Ker-Lindsay, James (2009) The emergence of ‘meditration’ in international peacemaking. Ethnopolitics, 8 (2). pp. 223-233. ISSN 1744-9057
This article examines the concept of 'meditration' as a hybrid form of peacemaking that combines elements of mediation and arbitration. Traditionally, mediation by third parties has been based on impartial, non-coercive facilitation. This has often resulted in prolonged processes. In the past decade, however, the United Nations has launched two initiatives—in Cyprus and Kosovo—in which a more robust approach was adopted. Either overtly or tacitly, time frames were put in place with the assumption that if the two sides were unable to reach an agreement, the UN would present the sides with a finalized plan. Thus, a process that started out as mediation would be completed by arbitration. However, in both cases this approach failed to produce an agreement acceptable to all parties, in part because it lacks legitimacy and partly as a result of the way in which it infringes state sovereignty.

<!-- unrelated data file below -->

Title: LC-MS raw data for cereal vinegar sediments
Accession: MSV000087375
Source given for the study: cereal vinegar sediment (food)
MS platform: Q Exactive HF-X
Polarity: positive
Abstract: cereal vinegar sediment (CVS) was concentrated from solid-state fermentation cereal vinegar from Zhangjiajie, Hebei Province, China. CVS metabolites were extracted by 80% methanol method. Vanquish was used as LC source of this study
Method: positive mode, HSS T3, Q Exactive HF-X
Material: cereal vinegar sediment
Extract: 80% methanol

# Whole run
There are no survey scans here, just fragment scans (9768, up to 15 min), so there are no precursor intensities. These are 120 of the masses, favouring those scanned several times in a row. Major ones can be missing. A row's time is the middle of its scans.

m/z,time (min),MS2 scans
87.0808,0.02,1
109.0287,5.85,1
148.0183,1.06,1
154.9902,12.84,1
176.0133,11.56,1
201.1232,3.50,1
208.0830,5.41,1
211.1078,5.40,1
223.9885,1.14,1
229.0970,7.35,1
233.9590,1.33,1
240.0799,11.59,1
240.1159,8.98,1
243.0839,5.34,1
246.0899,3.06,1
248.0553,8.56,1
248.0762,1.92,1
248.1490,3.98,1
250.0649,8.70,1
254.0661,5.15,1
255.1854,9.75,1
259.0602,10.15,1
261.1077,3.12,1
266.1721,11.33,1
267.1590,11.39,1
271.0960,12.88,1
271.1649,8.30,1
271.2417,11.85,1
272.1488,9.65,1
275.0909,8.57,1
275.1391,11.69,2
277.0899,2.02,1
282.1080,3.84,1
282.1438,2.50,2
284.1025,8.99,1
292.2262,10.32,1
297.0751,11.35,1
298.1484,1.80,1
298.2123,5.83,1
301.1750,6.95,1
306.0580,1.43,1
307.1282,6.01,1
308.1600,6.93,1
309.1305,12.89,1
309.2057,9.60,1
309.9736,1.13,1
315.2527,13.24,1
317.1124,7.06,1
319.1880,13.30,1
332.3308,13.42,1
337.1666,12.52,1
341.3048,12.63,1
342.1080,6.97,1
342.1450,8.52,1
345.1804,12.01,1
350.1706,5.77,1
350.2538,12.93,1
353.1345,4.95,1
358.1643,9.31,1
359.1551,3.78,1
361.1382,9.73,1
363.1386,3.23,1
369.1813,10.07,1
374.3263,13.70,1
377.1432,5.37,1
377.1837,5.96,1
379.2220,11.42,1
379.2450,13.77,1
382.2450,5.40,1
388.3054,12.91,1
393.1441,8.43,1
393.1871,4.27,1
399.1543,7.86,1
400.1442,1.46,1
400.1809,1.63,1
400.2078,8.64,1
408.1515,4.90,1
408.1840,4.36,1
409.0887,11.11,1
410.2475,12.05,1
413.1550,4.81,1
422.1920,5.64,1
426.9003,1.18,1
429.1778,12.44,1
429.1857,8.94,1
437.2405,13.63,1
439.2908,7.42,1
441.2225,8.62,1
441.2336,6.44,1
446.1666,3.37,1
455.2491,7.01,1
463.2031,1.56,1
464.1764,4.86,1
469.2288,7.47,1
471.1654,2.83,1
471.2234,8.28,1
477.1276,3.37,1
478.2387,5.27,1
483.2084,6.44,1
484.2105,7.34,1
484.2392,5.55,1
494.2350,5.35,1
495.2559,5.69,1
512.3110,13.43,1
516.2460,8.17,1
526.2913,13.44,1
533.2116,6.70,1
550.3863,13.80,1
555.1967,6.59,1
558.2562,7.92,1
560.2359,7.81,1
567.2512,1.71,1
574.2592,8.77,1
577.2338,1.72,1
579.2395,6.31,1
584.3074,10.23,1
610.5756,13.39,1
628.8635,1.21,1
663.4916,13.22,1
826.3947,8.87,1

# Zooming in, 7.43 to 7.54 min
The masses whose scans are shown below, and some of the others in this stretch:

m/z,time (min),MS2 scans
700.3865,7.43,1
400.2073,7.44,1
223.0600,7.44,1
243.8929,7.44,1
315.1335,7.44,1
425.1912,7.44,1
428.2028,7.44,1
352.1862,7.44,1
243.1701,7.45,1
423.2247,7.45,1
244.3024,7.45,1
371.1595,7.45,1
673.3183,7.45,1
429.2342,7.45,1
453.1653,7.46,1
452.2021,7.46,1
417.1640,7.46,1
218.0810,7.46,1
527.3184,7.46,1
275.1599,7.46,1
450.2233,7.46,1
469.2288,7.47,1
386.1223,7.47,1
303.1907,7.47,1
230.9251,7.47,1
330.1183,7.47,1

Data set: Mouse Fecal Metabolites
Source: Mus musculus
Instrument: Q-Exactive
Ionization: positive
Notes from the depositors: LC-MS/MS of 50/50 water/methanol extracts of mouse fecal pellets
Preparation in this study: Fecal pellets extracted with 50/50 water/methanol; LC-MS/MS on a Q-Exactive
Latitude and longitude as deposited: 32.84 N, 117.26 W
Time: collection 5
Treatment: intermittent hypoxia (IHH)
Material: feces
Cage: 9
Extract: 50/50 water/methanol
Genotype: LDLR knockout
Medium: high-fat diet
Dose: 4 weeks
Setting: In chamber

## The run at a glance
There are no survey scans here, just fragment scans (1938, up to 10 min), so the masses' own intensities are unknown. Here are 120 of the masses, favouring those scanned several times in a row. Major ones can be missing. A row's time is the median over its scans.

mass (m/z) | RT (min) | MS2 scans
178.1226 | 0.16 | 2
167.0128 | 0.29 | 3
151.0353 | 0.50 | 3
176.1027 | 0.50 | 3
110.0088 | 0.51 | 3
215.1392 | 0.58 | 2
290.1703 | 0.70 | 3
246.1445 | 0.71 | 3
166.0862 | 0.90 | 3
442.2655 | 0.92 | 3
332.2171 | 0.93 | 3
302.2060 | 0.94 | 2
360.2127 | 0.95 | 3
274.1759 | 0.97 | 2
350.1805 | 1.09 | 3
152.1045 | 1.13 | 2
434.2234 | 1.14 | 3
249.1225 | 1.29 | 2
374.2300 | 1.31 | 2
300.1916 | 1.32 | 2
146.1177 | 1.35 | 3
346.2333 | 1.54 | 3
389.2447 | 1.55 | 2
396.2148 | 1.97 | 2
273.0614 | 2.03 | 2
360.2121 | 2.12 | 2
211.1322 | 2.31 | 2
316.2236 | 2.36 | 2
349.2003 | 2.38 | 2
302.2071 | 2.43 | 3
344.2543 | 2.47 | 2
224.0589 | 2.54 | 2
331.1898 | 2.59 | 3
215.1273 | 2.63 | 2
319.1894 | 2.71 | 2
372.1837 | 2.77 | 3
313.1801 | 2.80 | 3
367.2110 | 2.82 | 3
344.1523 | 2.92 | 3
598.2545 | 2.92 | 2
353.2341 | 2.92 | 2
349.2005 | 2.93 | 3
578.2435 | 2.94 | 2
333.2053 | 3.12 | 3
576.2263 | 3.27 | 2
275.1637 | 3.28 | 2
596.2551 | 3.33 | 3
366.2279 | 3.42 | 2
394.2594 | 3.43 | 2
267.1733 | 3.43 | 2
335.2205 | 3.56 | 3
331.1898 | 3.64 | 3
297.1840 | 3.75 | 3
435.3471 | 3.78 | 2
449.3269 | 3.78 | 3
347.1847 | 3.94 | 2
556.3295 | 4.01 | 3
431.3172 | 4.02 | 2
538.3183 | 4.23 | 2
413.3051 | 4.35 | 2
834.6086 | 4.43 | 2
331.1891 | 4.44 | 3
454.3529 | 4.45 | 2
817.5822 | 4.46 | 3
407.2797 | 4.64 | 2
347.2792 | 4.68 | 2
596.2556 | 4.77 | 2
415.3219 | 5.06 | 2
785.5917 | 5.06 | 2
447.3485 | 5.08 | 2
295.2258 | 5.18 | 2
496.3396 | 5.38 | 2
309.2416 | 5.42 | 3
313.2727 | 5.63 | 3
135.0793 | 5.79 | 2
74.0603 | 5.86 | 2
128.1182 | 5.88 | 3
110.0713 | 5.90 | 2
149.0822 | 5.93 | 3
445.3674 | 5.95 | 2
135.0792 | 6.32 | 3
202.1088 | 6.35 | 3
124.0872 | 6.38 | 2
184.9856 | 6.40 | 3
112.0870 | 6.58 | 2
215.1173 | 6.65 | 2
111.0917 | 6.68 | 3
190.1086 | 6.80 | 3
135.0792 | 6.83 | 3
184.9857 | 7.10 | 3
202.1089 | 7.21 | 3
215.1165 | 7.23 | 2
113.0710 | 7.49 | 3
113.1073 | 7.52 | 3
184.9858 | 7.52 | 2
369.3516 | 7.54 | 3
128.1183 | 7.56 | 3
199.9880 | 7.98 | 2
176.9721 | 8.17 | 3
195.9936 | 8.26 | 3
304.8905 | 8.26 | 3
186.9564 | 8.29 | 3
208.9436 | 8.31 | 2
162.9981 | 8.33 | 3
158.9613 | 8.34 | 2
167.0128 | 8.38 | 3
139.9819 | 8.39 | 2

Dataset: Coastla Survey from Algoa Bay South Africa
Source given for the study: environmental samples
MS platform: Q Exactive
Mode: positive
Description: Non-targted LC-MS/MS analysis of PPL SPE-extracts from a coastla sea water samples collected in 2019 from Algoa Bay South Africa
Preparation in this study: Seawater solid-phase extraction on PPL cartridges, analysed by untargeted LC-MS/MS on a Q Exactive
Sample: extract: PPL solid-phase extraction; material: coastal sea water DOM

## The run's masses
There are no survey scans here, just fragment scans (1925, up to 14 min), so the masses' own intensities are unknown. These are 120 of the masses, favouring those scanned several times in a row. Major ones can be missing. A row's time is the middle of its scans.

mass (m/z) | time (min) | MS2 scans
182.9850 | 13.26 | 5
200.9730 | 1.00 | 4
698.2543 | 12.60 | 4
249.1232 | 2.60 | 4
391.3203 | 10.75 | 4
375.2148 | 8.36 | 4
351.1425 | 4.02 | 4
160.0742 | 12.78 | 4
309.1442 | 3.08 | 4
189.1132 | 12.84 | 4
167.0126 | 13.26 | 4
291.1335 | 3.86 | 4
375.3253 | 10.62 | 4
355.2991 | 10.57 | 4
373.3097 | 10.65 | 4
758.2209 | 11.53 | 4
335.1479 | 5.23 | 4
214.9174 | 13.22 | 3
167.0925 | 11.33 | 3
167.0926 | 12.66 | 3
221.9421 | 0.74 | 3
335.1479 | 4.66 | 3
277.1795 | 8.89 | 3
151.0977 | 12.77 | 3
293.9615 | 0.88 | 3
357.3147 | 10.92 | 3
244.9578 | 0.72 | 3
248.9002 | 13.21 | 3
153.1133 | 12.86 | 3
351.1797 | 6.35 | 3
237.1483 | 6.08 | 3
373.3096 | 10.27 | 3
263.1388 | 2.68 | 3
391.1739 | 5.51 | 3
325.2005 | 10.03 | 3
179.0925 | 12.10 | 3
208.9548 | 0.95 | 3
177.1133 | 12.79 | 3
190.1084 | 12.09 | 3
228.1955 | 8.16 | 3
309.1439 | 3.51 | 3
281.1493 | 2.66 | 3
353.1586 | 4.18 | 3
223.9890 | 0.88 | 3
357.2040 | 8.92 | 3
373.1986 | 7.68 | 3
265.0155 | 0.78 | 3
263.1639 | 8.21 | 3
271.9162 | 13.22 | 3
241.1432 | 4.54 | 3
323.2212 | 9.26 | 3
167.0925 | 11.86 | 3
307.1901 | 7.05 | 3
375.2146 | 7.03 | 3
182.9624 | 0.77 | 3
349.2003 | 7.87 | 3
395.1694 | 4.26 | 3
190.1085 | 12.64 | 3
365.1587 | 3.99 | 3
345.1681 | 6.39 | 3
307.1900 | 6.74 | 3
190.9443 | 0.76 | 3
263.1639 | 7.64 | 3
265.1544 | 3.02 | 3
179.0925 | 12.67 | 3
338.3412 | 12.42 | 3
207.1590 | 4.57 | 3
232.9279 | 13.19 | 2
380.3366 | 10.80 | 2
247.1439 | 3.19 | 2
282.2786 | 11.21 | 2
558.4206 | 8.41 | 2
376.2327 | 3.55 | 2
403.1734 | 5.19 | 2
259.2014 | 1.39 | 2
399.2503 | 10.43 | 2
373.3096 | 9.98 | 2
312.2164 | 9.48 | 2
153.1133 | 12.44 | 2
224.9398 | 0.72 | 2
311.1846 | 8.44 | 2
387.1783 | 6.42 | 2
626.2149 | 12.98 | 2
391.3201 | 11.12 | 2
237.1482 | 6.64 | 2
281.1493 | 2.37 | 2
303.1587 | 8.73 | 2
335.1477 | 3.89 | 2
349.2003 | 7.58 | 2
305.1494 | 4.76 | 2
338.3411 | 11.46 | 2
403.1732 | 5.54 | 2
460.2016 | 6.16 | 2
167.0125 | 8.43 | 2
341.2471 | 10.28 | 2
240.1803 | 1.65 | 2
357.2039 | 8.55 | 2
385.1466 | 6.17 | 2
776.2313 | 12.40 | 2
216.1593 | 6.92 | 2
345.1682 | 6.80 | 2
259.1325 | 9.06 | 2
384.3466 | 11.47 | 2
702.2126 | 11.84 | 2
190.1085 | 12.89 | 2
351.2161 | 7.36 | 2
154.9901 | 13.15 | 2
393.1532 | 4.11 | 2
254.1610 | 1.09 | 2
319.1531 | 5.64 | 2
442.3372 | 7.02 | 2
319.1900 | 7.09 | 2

|Additional Information:||© 2009 Taylor & Francis|
|Library of Congress subject classification:||J Political Science > JZ International relations
H Social Sciences > HV Social pathology. Social and public welfare. Criminology
|Sets:||Research centres and groups > Hellenic Observatory|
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